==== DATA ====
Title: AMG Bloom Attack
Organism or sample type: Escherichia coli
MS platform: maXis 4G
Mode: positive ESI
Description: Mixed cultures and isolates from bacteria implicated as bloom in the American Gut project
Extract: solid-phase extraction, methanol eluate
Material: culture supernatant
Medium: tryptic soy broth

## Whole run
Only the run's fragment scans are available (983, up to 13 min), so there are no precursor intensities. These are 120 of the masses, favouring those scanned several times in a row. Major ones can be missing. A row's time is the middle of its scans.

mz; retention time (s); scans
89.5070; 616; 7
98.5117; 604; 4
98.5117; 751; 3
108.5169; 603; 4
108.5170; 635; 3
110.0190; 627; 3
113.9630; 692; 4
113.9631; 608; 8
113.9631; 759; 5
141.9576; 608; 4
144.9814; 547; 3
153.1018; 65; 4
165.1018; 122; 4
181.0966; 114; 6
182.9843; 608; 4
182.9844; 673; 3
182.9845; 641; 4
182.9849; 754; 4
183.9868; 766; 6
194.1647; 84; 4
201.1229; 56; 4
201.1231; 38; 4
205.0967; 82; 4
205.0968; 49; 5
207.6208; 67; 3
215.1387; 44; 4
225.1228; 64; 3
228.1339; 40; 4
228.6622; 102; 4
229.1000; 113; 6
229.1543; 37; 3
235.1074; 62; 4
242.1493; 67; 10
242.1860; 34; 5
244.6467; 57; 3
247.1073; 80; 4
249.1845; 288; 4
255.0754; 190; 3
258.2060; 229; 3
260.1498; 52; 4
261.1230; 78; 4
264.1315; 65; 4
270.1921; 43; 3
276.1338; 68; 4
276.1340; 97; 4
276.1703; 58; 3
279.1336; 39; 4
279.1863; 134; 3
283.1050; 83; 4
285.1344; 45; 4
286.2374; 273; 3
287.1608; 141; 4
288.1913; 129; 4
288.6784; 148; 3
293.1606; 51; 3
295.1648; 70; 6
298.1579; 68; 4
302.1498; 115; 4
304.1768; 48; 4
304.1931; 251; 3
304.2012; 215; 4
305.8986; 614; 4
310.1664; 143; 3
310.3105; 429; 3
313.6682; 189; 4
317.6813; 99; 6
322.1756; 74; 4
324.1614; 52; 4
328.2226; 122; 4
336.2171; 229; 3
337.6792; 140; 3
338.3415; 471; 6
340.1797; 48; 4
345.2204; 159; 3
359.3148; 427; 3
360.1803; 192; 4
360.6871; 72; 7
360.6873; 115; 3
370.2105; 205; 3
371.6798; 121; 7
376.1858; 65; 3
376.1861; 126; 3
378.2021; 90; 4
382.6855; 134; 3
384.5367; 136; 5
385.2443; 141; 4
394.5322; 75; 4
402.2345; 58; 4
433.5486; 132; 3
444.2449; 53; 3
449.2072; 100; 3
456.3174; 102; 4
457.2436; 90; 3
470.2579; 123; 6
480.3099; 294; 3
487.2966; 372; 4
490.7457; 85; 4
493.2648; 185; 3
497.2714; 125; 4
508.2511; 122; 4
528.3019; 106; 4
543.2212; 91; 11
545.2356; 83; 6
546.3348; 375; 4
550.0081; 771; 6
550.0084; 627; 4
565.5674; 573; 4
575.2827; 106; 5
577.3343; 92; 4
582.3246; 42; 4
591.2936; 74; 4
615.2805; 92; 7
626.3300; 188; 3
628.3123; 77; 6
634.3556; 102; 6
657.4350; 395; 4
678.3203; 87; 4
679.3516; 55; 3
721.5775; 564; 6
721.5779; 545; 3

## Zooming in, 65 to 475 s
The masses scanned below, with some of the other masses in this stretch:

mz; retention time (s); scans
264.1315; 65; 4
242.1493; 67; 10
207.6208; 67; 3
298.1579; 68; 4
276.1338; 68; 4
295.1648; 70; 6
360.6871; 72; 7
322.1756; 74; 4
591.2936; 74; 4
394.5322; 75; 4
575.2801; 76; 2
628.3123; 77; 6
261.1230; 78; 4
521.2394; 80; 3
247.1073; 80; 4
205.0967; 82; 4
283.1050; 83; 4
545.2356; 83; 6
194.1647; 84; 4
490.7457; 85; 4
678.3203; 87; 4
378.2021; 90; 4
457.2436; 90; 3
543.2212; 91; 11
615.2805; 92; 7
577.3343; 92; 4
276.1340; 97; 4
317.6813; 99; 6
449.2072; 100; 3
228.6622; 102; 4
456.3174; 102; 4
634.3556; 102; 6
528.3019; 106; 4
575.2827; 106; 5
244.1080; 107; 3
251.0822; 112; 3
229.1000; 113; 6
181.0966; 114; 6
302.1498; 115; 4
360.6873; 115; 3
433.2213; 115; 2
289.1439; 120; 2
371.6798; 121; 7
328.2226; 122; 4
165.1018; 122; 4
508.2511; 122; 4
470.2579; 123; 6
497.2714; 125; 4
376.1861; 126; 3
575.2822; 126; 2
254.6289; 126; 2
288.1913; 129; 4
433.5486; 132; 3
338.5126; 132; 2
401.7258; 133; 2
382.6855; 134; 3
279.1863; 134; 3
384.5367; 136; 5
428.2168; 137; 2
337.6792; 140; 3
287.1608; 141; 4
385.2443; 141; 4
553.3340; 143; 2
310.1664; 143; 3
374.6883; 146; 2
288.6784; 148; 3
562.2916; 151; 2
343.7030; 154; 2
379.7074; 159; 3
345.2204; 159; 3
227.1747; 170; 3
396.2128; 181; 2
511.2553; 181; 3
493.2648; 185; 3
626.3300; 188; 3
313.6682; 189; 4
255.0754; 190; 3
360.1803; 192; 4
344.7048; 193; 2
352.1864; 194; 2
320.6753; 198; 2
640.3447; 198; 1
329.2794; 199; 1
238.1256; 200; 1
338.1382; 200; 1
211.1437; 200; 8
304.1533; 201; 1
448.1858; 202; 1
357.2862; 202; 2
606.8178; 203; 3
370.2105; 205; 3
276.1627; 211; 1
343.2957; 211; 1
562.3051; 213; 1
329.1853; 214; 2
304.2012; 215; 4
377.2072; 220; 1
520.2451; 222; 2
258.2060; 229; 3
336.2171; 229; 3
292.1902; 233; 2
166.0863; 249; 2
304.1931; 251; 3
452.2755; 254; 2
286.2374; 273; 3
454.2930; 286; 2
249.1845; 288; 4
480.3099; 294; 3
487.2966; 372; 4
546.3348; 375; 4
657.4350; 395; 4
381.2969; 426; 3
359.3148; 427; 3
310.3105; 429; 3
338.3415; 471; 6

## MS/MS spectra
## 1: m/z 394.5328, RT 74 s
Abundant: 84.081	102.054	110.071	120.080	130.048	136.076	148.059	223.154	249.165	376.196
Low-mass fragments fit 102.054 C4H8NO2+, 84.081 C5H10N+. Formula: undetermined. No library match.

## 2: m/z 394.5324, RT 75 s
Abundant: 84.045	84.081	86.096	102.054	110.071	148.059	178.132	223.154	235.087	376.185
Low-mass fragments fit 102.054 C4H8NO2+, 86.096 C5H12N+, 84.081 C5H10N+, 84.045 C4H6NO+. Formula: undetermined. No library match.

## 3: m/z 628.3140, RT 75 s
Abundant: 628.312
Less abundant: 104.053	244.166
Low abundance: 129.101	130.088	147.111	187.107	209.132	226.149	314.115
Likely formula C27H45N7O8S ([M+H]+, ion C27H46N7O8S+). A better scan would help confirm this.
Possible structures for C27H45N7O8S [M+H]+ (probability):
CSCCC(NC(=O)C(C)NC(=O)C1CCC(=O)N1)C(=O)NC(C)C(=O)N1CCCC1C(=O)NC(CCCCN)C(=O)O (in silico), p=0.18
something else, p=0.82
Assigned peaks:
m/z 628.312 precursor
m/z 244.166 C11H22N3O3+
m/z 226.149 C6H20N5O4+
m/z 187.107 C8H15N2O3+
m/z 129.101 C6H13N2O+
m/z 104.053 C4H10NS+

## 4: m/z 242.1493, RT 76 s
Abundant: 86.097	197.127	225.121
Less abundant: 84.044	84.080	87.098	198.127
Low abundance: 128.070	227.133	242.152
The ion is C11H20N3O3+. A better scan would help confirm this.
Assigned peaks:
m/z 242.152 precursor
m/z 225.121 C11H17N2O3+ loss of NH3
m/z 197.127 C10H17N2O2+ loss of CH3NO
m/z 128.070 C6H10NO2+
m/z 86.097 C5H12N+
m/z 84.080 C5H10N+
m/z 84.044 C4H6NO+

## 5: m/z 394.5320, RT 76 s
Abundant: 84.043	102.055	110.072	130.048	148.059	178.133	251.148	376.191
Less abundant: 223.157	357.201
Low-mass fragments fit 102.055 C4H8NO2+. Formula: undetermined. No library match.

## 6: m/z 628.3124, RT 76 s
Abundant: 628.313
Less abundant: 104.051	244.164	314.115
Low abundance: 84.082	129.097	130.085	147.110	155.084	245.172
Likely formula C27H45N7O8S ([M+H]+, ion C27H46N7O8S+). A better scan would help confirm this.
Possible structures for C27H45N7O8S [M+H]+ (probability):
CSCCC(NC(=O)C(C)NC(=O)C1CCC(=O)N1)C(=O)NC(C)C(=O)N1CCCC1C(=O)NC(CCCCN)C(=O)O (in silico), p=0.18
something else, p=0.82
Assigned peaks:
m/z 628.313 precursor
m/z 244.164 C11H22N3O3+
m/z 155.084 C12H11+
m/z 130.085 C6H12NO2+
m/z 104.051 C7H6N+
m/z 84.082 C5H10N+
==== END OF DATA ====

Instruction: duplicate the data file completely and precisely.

Title: AMG Bloom Attack
Organism or sample type: Escherichia coli
MS platform: maXis 4G
Mode: positive ESI
Description: Mixed cultures and isolates from bacteria implicated as bloom in the American Gut project
Extract: solid-phase extraction, methanol eluate
Material: culture supernatant
Medium: tryptic soy broth

## Whole run
Only the run's fragment scans are available (983, up to 13 min), so there are no precursor intensities. These are 120 of the masses, favouring those scanned several times in a row. Major ones can be missing. A row's time is the middle of its scans.

mz; retention time (s); scans
89.5070; 616; 7
98.5117; 604; 4
98.5117; 751; 3
108.5169; 603; 4
108.5170; 635; 3
110.0190; 627; 3
113.9630; 692; 4
113.9631; 608; 8
113.9631; 759; 5
141.9576; 608; 4
144.9814; 547; 3
153.1018; 65; 4
165.1018; 122; 4
181.0966; 114; 6
182.9843; 608; 4
182.9844; 673; 3
182.9845; 641; 4
182.9849; 754; 4
183.9868; 766; 6
194.1647; 84; 4
201.1229; 56; 4
201.1231; 38; 4
205.0967; 82; 4
205.0968; 49; 5
207.6208; 67; 3
215.1387; 44; 4
225.1228; 64; 3
228.1339; 40; 4
228.6622; 102; 4
229.1000; 113; 6
229.1543; 37; 3
235.1074; 62; 4
242.1493; 67; 10
242.1860; 34; 5
244.6467; 57; 3
247.1073; 80; 4
249.1845; 288; 4
255.0754; 190; 3
258.2060; 229; 3
260.1498; 52; 4
261.1230; 78; 4
264.1315; 65; 4
270.1921; 43; 3
276.1338; 68; 4
276.1340; 97; 4
276.1703; 58; 3
279.1336; 39; 4
279.1863; 134; 3
283.1050; 83; 4
285.1344; 45; 4
286.2374; 273; 3
287.1608; 141; 4
288.1913; 129; 4
288.6784; 148; 3
293.1606; 51; 3
295.1648; 70; 6
298.1579; 68; 4
302.1498; 115; 4
304.1768; 48; 4
304.1931; 251; 3
304.2012; 215; 4
305.8986; 614; 4
310.1664; 143; 3
310.3105; 429; 3
313.6682; 189; 4
317.6813; 99; 6
322.1756; 74; 4
324.1614; 52; 4
328.2226; 122; 4
336.2171; 229; 3
337.6792; 140; 3
338.3415; 471; 6
340.1797; 48; 4
345.2204; 159; 3
359.3148; 427; 3
360.1803; 192; 4
360.6871; 72; 7
360.6873; 115; 3
370.2105; 205; 3
371.6798; 121; 7
376.1858; 65; 3
376.1861; 126; 3
378.2021; 90; 4
382.6855; 134; 3
384.5367; 136; 5
385.2443; 141; 4
394.5322; 75; 4
402.2345; 58; 4
433.5486; 132; 3
444.2449; 53; 3
449.2072; 100; 3
456.3174; 102; 4
457.2436; 90; 3
470.2579; 123; 6
480.3099; 294; 3
487.2966; 372; 4
490.7457; 85; 4
493.2648; 185; 3
497.2714; 125; 4
508.2511; 122; 4
528.3019; 106; 4
543.2212; 91; 11
545.2356; 83; 6
546.3348; 375; 4
550.0081; 771; 6
550.0084; 627; 4
565.5674; 573; 4
575.2827; 106; 5
577.3343; 92; 4
582.3246; 42; 4
591.2936; 74; 4
615.2805; 92; 7
626.3300; 188; 3
628.3123; 77; 6
634.3556; 102; 6
657.4350; 395; 4
678.3203; 87; 4
679.3516; 55; 3
721.5775; 564; 6
721.5779; 545; 3

## Zooming in, 65 to 475 s
The masses scanned below, with some of the other masses in this stretch:

mz; retention time (s); scans
264.1315; 65; 4
242.1493; 67; 10
207.6208; 67; 3
298.1579; 68; 4
276.1338; 68; 4
295.1648; 70; 6
360.6871; 72; 7
322.1756; 74; 4
591.2936; 74; 4
394.5322; 75; 4
575.2801; 76; 2
628.3123; 77; 6
261.1230; 78; 4
521.2394; 80; 3
247.1073; 80; 4
205.0967; 82; 4
283.1050; 83; 4
545.2356; 83; 6
194.1647; 84; 4
490.7457; 85; 4
678.3203; 87; 4
378.2021; 90; 4
457.2436; 90; 3
543.2212; 91; 11
615.2805; 92; 7
577.3343; 92; 4
276.1340; 97; 4
317.6813; 99; 6
449.2072; 100; 3
228.6622; 102; 4
456.3174; 102; 4
634.3556; 102; 6
528.3019; 106; 4
575.2827; 106; 5
244.1080; 107; 3
251.0822; 112; 3
229.1000; 113; 6
181.0966; 114; 6
302.1498; 115; 4
360.6873; 115; 3
433.2213; 115; 2
289.1439; 120; 2
371.6798; 121; 7
328.2226; 122; 4
165.1018; 122; 4
508.2511; 122; 4
470.2579; 123; 6
497.2714; 125; 4
376.1861; 126; 3
575.2822; 126; 2
254.6289; 126; 2
288.1913; 129; 4
433.5486; 132; 3
338.5126; 132; 2
401.7258; 133; 2
382.6855; 134; 3
279.1863; 134; 3
384.5367; 136; 5
428.2168; 137; 2
337.6792; 140; 3
287.1608; 141; 4
385.2443; 141; 4
553.3340; 143; 2
310.1664; 143; 3
374.6883; 146; 2
288.6784; 148; 3
562.2916; 151; 2
343.7030; 154; 2
379.7074; 159; 3
345.2204; 159; 3
227.1747; 170; 3
396.2128; 181; 2
511.2553; 181; 3
493.2648; 185; 3
626.3300; 188; 3
313.6682; 189; 4
255.0754; 190; 3
360.1803; 192; 4
344.7048; 193; 2
352.1864; 194; 2
320.6753; 198; 2
640.3447; 198; 1
329.2794; 199; 1
238.1256; 200; 1
338.1382; 200; 1
211.1437; 200; 8
304.1533; 201; 1
448.1858; 202; 1
357.2862; 202; 2
606.8178; 203; 3
370.2105; 205; 3
276.1627; 211; 1
343.2957; 211; 1
562.3051; 213; 1
329.1853; 214; 2
304.2012; 215; 4
377.2072; 220; 1
520.2451; 222; 2
258.2060; 229; 3
336.2171; 229; 3
292.1902; 233; 2
166.0863; 249; 2
304.1931; 251; 3
452.2755; 254; 2
286.2374; 273; 3
454.2930; 286; 2
249.1845; 288; 4
480.3099; 294; 3
487.2966; 372; 4
546.3348; 375; 4
657.4350; 395; 4
381.2969; 426; 3
359.3148; 427; 3
310.3105; 429; 3
338.3415; 471; 6

## MS/MS spectra
## 1: m/z 394.5328, RT 74 s
Abundant: 84.081	102.054	110.071	120.080	130.048	136.076	148.059	223.154	249.165	376.196
Low-mass fragments fit 102.054 C4H8NO2+, 84.081 C5H10N+. Formula: undetermined. No library match.

## 2: m/z 394.5324, RT 75 s
Abundant: 84.045	84.081	86.096	102.054	110.071	148.059	178.132	223.154	235.087	376.185
Low-mass fragments fit 102.054 C4H8NO2+, 86.096 C5H12N+, 84.081 C5H10N+, 84.045 C4H6NO+. Formula: undetermined. No library match.

## 3: m/z 628.3140, RT 75 s
Abundant: 628.312
Less abundant: 104.053	244.166
Low abundance: 129.101	130.088	147.111	187.107	209.132	226.149	314.115
Likely formula C27H45N7O8S ([M+H]+, ion C27H46N7O8S+). A better scan would help confirm this.
Possible structures for C27H45N7O8S [M+H]+ (probability):
CSCCC(NC(=O)C(C)NC(=O)C1CCC(=O)N1)C(=O)NC(C)C(=O)N1CCCC1C(=O)NC(CCCCN)C(=O)O (in silico), p=0.18
something else, p=0.82
Assigned peaks:
m/z 628.312 precursor
m/z 244.166 C11H22N3O3+
m/z 226.149 C6H20N5O4+
m/z 187.107 C8H15N2O3+
m/z 129.101 C6H13N2O+
m/z 104.053 C4H10NS+

## 4: m/z 242.1493, RT 76 s
Abundant: 86.097	197.127	225.121
Less abundant: 84.044	84.080	87.098	198.127
Low abundance: 128.070	227.133	242.152
The ion is C11H20N3O3+. A better scan would help confirm this.
Assigned peaks:
m/z 242.152 precursor
m/z 225.121 C11H17N2O3+ loss of NH3
m/z 197.127 C10H17N2O2+ loss of CH3NO
m/z 128.070 C6H10NO2+
m/z 86.097 C5H12N+
m/z 84.080 C5H10N+
m/z 84.044 C4H6NO+

## 5: m/z 394.5320, RT 76 s
Abundant: 84.043	102.055	110.072	130.048	148.059	178.133	251.148	376.191
Less abundant: 223.157	357.201
Low-mass fragments fit 102.055 C4H8NO2+. Formula: undetermined. No library match.

## 6: m/z 628.3124, RT 76 s
Abundant: 628.313
Less abundant: 104.051	244.164	314.115
Low abundance: 84.082	129.097	130.085	147.110	155.084	245.172
Likely formula C27H45N7O8S ([M+H]+, ion C27H46N7O8S+). A better scan would help confirm this.
Possible structures for C27H45N7O8S [M+H]+ (probability):
CSCCC(NC(=O)C(C)NC(=O)C1CCC(=O)N1)C(=O)NC(C)C(=O)N1CCCC1C(=O)NC(CCCCN)C(=O)O (in silico), p=0.18
something else, p=0.82
Assigned peaks:
m/z 628.313 precursor
m/z 244.164 C11H22N3O3+
m/z 155.084 C12H11+
m/z 130.085 C6H12NO2+
m/z 104.051 C7H6N+
m/z 84.082 C5H10N+